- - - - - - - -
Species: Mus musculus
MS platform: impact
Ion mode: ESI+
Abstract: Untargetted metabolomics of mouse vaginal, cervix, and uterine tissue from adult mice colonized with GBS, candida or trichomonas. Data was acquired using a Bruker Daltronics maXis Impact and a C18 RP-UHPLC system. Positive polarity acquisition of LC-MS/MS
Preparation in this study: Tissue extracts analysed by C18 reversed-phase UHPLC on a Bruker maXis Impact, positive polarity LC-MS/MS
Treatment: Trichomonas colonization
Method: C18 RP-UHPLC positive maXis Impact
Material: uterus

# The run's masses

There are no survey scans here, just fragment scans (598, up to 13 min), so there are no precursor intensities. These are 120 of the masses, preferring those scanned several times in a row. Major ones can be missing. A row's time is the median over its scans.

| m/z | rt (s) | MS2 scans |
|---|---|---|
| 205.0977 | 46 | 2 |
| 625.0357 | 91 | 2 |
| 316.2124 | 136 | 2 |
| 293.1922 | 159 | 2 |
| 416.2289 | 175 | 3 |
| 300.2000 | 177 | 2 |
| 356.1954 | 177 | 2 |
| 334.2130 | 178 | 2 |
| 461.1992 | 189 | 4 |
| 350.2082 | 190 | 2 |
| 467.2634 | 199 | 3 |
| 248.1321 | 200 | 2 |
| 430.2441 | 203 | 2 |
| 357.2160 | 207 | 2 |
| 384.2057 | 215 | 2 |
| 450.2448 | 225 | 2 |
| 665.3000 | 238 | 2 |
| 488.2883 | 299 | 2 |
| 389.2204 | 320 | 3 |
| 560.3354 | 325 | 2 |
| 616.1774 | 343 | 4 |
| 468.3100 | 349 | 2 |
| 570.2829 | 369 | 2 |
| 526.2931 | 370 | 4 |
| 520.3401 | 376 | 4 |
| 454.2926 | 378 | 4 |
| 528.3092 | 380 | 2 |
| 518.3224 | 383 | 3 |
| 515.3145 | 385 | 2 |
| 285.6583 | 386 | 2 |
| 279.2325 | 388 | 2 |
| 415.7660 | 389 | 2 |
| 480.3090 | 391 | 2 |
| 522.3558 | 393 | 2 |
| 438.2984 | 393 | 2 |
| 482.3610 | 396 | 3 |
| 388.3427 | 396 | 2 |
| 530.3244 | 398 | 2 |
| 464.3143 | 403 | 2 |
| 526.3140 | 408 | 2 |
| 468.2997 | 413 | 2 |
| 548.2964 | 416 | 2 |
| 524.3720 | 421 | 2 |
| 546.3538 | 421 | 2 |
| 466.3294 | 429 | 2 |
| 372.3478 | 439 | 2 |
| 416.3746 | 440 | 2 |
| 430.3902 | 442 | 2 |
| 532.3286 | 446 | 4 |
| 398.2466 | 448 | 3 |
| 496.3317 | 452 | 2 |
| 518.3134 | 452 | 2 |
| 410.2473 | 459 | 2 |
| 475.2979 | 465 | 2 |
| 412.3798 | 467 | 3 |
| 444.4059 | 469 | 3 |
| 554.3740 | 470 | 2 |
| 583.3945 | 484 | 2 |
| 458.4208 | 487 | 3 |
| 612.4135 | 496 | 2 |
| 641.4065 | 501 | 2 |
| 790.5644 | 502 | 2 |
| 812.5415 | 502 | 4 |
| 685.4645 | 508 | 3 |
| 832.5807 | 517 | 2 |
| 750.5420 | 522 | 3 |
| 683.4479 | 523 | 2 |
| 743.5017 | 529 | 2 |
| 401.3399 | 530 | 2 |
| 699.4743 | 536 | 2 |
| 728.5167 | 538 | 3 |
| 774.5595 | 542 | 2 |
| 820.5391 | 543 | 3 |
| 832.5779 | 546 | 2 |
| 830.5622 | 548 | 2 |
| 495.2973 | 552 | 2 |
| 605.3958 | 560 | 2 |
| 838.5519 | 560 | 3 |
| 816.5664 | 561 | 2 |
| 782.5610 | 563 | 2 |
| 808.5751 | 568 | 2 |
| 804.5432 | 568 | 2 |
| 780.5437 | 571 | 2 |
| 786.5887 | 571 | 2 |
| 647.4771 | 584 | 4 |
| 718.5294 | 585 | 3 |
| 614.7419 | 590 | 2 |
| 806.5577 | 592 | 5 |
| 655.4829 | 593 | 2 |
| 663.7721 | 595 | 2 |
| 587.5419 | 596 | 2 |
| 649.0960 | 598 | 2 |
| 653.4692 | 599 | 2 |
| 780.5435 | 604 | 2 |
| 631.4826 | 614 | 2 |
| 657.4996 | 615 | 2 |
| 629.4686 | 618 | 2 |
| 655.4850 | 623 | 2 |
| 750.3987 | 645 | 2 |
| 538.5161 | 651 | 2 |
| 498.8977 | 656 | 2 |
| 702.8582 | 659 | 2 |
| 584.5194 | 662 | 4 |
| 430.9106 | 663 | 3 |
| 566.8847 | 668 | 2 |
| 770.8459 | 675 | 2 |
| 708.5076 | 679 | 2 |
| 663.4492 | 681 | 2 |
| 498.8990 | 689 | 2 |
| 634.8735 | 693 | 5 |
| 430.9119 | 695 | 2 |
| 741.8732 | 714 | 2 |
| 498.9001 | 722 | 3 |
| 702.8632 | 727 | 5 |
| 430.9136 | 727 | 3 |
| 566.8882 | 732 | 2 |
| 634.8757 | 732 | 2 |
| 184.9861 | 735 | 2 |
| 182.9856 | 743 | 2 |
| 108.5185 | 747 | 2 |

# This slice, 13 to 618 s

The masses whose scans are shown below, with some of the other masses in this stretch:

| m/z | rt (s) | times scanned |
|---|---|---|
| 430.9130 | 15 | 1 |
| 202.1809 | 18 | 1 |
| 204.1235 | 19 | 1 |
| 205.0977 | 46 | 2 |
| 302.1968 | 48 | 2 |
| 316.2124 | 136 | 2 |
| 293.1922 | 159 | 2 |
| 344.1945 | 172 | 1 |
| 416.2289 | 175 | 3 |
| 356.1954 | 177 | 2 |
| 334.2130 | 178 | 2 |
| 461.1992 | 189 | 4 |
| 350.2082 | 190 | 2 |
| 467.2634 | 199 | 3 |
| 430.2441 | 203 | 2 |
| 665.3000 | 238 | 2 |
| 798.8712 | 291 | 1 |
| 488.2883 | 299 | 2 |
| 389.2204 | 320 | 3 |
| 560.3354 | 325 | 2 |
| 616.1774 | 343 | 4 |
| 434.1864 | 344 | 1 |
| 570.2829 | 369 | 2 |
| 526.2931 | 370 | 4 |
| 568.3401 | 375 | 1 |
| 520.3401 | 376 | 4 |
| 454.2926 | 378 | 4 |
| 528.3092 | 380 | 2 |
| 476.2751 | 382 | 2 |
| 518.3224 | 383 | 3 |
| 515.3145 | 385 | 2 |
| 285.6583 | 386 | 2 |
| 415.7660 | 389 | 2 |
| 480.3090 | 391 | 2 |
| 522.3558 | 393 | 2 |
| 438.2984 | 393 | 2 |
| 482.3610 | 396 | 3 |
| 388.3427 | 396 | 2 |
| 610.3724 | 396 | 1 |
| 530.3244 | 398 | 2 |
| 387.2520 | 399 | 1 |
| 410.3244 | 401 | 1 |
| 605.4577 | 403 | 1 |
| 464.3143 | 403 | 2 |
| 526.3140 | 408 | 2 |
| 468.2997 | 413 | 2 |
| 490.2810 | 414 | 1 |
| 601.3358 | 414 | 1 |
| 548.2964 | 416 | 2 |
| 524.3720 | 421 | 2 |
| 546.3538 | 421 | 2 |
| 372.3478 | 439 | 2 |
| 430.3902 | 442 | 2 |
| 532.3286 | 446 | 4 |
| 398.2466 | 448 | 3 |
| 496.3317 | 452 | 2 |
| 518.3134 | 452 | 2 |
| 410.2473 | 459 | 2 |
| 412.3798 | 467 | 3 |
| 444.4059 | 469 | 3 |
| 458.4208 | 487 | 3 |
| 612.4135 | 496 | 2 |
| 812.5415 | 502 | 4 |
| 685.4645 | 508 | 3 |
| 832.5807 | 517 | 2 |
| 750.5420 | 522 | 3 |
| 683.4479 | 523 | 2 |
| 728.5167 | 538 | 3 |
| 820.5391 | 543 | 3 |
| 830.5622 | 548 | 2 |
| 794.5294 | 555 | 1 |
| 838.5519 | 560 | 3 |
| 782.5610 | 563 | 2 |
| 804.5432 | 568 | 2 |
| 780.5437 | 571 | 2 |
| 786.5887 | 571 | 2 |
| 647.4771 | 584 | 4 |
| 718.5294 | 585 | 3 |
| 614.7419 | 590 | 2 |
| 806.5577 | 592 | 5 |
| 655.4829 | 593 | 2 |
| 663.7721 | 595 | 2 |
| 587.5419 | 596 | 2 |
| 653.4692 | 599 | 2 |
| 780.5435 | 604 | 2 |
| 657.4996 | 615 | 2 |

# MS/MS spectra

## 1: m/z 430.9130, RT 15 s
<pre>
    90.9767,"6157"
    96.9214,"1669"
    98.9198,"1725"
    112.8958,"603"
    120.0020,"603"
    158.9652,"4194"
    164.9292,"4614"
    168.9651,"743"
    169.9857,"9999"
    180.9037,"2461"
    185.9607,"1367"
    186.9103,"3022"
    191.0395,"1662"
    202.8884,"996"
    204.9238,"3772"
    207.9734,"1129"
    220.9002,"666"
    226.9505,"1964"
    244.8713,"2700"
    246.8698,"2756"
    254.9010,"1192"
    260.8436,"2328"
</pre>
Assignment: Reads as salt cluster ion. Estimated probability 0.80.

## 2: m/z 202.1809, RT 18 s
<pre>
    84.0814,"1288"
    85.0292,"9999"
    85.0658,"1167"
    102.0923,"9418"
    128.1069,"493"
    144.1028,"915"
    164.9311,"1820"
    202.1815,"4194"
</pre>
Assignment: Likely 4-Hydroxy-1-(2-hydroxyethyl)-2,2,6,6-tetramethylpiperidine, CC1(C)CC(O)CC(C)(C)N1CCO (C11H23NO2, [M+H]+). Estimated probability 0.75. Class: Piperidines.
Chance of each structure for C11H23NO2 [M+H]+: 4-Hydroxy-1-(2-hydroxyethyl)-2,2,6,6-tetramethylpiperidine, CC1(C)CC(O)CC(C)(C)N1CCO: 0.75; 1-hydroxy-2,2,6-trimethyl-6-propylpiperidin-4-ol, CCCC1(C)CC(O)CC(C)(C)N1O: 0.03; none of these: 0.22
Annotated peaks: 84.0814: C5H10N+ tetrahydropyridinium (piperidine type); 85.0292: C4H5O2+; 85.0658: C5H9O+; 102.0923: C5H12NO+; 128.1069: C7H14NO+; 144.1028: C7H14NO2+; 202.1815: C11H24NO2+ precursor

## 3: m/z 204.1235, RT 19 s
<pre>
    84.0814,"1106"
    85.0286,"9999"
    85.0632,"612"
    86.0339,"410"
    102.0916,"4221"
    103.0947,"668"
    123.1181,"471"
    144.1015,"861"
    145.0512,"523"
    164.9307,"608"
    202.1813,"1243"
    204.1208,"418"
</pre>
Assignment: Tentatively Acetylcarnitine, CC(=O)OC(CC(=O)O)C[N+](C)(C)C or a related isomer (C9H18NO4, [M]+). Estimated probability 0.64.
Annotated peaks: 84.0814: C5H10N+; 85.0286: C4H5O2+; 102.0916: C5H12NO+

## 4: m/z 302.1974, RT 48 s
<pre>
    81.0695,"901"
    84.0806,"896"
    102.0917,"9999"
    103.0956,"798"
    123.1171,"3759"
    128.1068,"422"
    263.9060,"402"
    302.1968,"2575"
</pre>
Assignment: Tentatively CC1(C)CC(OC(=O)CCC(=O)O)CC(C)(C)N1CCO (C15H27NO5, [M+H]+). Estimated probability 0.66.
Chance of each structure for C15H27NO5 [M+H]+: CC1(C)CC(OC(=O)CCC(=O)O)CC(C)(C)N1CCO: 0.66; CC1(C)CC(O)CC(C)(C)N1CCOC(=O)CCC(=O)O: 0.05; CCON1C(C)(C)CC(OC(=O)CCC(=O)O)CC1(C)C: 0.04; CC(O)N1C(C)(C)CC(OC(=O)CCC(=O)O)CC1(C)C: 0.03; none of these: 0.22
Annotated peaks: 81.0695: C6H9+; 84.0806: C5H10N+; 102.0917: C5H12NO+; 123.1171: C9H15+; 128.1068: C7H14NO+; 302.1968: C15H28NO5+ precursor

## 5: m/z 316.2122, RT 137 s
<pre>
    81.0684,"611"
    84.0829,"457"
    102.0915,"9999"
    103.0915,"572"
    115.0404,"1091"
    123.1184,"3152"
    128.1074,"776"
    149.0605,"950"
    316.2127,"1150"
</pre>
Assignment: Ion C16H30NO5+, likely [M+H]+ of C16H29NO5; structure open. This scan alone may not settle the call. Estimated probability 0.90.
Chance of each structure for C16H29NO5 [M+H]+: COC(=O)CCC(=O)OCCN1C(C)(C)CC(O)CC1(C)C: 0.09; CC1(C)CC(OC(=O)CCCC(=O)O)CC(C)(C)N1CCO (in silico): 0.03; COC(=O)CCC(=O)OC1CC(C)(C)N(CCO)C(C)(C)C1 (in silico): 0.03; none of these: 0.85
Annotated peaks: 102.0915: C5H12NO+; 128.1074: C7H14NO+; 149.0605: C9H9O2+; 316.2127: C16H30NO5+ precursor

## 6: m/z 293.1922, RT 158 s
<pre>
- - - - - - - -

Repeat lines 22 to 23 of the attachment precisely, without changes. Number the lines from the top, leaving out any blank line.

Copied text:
| 350.2082 | 190 | 2 |
| 467.2634 | 199 | 3 |